Parents can start by exposing their daughters to opportunities a few different ways:
Introduce your daughters to women in your community who work in science. A recent study by University of Texas sociologist Catherine Riegle-Crumb examined the gender divide in high school physics courses. After controlling for other factors, they found that girls were more likely to take physics courses when they were raised in communities where they see women working in science, technology, engineering and math (STEM).
Look for toys that expose girls to science in an engaging, hands-on way. An especially apt example is Roominate, a wired dollhouse making kit that develops spatial and engineering skills.
Help your daughters visualize themselves as scientists by enrolling them in camps and programs at a young age. Coder and YouTube partner Adria Richards told NPR young girls get three messages about their place in technology: "One, you wouldn't be interested in this. Two, you wouldn't be good at this, and three, you don't belong here." When girls are exposed to technology at a young age, Adria continues, they can say "no" to these messages — because they know they are interested in it, they are good at it, and they do belong.
This last strategy is a particularly challenging task considering how many of our K-12 schools don't teach computer science, and even fewer teach how to create technology, not just use it. That means we parents may have to look beyond our local schools. Fortunately, a growing number of organizations are working to draw more girls into computer-related studies:
Girls in Technology provides support for community and academic programs that bring girls into tech-related courses.
The Girls in Tech Mentorship Program develops workshops and helps cultivate mentorships for girls (and women).
Groups like IGNITE!, Girl Geeks, She++, and NASA's WISH have similar missions.
And on its 100th anniversary, Girl Scouts of America held a technology conference where it committed to building female leadership in the field. In April it created a new badge for video game development, among other STEM-related badges.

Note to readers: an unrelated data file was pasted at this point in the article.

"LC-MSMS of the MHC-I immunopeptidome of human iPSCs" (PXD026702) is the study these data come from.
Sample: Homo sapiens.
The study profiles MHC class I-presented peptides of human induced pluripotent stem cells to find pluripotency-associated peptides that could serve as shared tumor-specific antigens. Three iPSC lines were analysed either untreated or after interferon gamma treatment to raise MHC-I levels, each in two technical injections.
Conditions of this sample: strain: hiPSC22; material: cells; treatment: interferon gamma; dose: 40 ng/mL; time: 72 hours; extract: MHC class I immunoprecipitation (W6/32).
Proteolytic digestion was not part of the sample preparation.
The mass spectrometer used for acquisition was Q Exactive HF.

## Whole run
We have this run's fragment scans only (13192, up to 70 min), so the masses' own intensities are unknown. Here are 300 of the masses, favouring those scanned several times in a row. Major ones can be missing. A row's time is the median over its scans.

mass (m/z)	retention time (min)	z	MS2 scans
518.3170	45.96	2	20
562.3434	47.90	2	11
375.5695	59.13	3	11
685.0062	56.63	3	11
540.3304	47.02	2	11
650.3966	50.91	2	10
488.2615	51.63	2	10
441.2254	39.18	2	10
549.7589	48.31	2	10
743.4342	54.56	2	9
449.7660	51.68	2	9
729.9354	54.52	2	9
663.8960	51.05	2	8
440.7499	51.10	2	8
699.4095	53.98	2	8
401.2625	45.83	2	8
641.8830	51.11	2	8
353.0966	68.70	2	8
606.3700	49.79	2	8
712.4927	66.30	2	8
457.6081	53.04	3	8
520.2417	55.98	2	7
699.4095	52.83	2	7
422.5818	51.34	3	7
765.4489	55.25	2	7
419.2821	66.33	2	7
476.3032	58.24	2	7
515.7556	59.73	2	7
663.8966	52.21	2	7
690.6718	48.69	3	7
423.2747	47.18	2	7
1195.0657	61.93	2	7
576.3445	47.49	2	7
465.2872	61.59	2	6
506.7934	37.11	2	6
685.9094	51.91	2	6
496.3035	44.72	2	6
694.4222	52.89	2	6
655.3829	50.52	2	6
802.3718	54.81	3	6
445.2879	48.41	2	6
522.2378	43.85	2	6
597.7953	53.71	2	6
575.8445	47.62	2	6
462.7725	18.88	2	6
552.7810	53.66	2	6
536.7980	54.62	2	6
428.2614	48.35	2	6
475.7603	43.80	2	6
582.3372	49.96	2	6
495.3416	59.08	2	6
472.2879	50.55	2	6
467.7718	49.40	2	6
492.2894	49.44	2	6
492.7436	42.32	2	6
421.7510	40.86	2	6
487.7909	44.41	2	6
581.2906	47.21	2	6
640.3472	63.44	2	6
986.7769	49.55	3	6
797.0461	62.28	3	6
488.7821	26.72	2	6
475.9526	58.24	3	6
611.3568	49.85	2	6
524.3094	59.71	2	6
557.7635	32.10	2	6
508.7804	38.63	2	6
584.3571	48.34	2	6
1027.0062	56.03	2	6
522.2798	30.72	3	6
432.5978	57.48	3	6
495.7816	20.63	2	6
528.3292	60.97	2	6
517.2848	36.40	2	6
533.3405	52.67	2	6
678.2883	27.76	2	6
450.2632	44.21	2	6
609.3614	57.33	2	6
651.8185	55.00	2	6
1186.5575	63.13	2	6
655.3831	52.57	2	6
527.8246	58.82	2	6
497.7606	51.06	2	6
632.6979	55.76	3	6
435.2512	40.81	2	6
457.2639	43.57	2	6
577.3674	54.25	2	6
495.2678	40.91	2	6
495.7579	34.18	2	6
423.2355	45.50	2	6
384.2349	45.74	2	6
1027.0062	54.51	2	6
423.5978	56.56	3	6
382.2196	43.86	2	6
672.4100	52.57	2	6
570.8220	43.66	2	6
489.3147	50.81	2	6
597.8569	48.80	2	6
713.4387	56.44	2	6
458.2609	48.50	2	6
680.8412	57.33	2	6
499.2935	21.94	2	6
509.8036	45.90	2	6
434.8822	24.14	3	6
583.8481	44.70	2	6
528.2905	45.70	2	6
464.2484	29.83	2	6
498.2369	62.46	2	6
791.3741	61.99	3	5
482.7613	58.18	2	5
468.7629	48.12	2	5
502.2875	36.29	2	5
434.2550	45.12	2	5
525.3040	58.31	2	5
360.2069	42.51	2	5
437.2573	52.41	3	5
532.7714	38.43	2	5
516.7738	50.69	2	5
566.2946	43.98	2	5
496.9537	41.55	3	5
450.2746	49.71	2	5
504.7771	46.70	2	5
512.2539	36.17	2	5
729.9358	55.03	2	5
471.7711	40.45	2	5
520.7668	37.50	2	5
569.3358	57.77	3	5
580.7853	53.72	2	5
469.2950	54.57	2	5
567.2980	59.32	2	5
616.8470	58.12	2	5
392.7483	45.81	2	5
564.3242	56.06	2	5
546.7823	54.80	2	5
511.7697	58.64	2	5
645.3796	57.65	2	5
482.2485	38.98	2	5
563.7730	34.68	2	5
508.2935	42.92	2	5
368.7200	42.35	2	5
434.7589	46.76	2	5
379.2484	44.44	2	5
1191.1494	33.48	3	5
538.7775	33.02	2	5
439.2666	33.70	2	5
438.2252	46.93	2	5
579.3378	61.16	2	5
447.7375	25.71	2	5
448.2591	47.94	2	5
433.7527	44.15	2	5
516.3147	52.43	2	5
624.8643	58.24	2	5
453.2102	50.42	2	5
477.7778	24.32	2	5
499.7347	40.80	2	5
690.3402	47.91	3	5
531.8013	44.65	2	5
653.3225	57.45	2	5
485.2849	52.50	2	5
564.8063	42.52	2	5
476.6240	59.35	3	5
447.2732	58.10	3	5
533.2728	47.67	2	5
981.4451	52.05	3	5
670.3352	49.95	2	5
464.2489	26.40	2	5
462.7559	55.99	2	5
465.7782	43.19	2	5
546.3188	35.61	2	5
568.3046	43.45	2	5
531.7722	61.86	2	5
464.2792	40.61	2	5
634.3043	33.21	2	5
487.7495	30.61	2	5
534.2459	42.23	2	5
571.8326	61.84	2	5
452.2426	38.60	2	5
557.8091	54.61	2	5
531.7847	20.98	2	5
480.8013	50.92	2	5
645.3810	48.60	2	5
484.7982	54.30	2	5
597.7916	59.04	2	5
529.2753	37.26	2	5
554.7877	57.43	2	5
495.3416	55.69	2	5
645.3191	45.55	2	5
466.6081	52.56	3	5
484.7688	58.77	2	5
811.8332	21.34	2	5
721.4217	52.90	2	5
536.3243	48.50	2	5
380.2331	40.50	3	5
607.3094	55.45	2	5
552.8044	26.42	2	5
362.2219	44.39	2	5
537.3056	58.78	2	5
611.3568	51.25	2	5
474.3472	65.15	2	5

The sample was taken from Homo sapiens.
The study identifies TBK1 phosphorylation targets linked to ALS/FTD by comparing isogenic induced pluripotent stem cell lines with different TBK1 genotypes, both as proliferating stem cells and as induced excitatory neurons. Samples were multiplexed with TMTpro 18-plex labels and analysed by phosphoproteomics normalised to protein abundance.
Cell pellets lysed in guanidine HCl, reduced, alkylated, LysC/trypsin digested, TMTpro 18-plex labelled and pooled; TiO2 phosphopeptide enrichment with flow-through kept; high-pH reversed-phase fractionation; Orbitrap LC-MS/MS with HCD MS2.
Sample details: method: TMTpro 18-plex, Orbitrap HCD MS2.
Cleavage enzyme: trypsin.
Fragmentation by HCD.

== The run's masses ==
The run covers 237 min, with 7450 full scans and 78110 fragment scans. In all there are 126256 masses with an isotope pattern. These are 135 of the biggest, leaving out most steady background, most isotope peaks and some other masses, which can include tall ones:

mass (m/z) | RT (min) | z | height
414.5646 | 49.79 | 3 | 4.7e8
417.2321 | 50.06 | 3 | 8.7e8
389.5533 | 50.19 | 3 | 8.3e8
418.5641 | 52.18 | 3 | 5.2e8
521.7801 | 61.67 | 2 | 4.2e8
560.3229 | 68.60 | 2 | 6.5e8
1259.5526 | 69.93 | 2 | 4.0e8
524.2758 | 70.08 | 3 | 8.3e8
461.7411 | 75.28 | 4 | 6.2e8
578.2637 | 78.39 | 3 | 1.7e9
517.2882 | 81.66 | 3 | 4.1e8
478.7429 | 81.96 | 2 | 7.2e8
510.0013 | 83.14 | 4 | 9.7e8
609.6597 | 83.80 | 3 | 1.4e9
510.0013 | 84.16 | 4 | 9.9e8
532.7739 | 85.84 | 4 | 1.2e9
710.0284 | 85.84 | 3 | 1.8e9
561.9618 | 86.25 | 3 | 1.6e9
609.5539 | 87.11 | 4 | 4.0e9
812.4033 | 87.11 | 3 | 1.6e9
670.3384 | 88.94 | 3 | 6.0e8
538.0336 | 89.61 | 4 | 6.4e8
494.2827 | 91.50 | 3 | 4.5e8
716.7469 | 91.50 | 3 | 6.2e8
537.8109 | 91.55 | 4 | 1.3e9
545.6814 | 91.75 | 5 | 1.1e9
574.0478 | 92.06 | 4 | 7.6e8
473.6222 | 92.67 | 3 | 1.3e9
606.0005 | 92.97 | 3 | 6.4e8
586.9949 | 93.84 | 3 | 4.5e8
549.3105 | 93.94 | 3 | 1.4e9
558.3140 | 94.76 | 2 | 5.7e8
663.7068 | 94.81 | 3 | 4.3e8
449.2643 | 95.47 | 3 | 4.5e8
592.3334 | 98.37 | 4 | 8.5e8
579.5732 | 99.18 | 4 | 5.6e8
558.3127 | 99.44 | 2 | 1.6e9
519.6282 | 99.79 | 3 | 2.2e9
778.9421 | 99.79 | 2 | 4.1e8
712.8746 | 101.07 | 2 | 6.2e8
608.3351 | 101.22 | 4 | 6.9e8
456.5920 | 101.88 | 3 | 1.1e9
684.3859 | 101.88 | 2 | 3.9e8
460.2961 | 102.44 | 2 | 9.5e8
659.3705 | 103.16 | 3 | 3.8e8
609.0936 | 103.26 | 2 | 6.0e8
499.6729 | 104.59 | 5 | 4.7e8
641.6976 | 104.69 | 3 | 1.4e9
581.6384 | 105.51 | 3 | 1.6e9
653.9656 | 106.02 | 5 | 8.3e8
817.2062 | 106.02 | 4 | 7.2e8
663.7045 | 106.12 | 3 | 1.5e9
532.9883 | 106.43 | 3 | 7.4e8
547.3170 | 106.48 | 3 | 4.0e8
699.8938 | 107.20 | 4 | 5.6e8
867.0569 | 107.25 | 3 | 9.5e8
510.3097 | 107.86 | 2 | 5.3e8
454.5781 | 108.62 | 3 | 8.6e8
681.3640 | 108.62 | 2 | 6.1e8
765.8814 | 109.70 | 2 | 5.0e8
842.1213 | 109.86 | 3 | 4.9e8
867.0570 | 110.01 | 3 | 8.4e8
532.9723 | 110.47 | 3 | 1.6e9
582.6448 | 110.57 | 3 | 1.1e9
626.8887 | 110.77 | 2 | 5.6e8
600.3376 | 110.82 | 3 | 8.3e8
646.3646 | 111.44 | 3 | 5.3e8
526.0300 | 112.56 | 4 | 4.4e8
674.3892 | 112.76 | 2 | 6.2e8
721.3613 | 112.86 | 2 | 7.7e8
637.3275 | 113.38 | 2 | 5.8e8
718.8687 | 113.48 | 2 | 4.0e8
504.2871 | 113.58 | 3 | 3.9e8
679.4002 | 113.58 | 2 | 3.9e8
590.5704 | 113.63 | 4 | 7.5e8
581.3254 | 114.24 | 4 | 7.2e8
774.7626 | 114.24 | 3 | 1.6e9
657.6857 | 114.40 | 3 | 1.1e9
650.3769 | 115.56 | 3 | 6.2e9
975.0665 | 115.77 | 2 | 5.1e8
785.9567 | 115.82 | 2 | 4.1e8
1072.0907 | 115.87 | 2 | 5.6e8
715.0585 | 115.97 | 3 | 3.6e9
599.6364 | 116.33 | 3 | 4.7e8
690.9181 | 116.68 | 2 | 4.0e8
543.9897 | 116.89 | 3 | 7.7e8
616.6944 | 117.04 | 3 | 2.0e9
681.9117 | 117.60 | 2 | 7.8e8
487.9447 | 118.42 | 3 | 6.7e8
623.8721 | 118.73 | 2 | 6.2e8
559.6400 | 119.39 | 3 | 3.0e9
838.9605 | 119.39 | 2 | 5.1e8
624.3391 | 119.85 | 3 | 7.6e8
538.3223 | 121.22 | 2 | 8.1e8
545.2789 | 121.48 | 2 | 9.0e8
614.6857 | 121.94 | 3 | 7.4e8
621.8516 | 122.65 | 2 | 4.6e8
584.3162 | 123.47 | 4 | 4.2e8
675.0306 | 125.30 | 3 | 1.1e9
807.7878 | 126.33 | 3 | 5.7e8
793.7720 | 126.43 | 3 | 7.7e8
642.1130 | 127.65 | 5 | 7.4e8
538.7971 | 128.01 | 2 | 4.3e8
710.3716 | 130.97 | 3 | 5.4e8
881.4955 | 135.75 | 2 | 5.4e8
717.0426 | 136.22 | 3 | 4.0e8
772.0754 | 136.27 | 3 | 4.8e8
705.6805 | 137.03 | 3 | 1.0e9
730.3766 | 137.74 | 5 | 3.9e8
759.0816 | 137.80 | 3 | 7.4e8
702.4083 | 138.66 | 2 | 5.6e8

So math and science programs for girls are out there. How else can we spark interest in science and technology in our girls? It may take a creative approach.
Here's one idea: In a recent New York Times article, economics reporter Catherine Rampell suggested that the tech industry needs its own "CSI" television show.
"Public narratives about a career make a difference," Rampell writes.
When girls fill out applications for Girls Who Code they most often list forensic science as their career aspiration — most likely because they've watched "CSI'" or similar programs featuring female characters in lab coats using science to solve crimes.
"This so-called 'CSI' effect has been credited for helping turn forensic science from a primarily male occupation into a primarily female one," Rampell says.
Perhaps the new movie "Gravity," featuring Sandra Bullock as a medical engineer and astronaut, will inspire a new generation of girls. I can't imagine that girls are clamoring to see it with the enthusiasm they'll have for the upcoming Disney movie "Frozen" (though the ice queen character does display a kind of wizardry you could connect with technology, if only metaphorically). But the thrilling film has been enormously popular.
Parents can find more inspiration for their girls by checking out the American Association of University Women's list of "Favorite On-Screen Women in Film."
Gaming might also be an area that can draw girls into STEM courses, though perhaps a controversial one. Gaming culture isn't always welcoming to girls, but it's not as hostile as you'd think. Female gamer Cupquake has managed to bridge the world of gaming with baking, of all things. She maintains a major gamer following while also video blogging her original, video game-inspired baked confections. It's not that girls need cupcakes to take an interest in science — but the combination can help bridge the gap.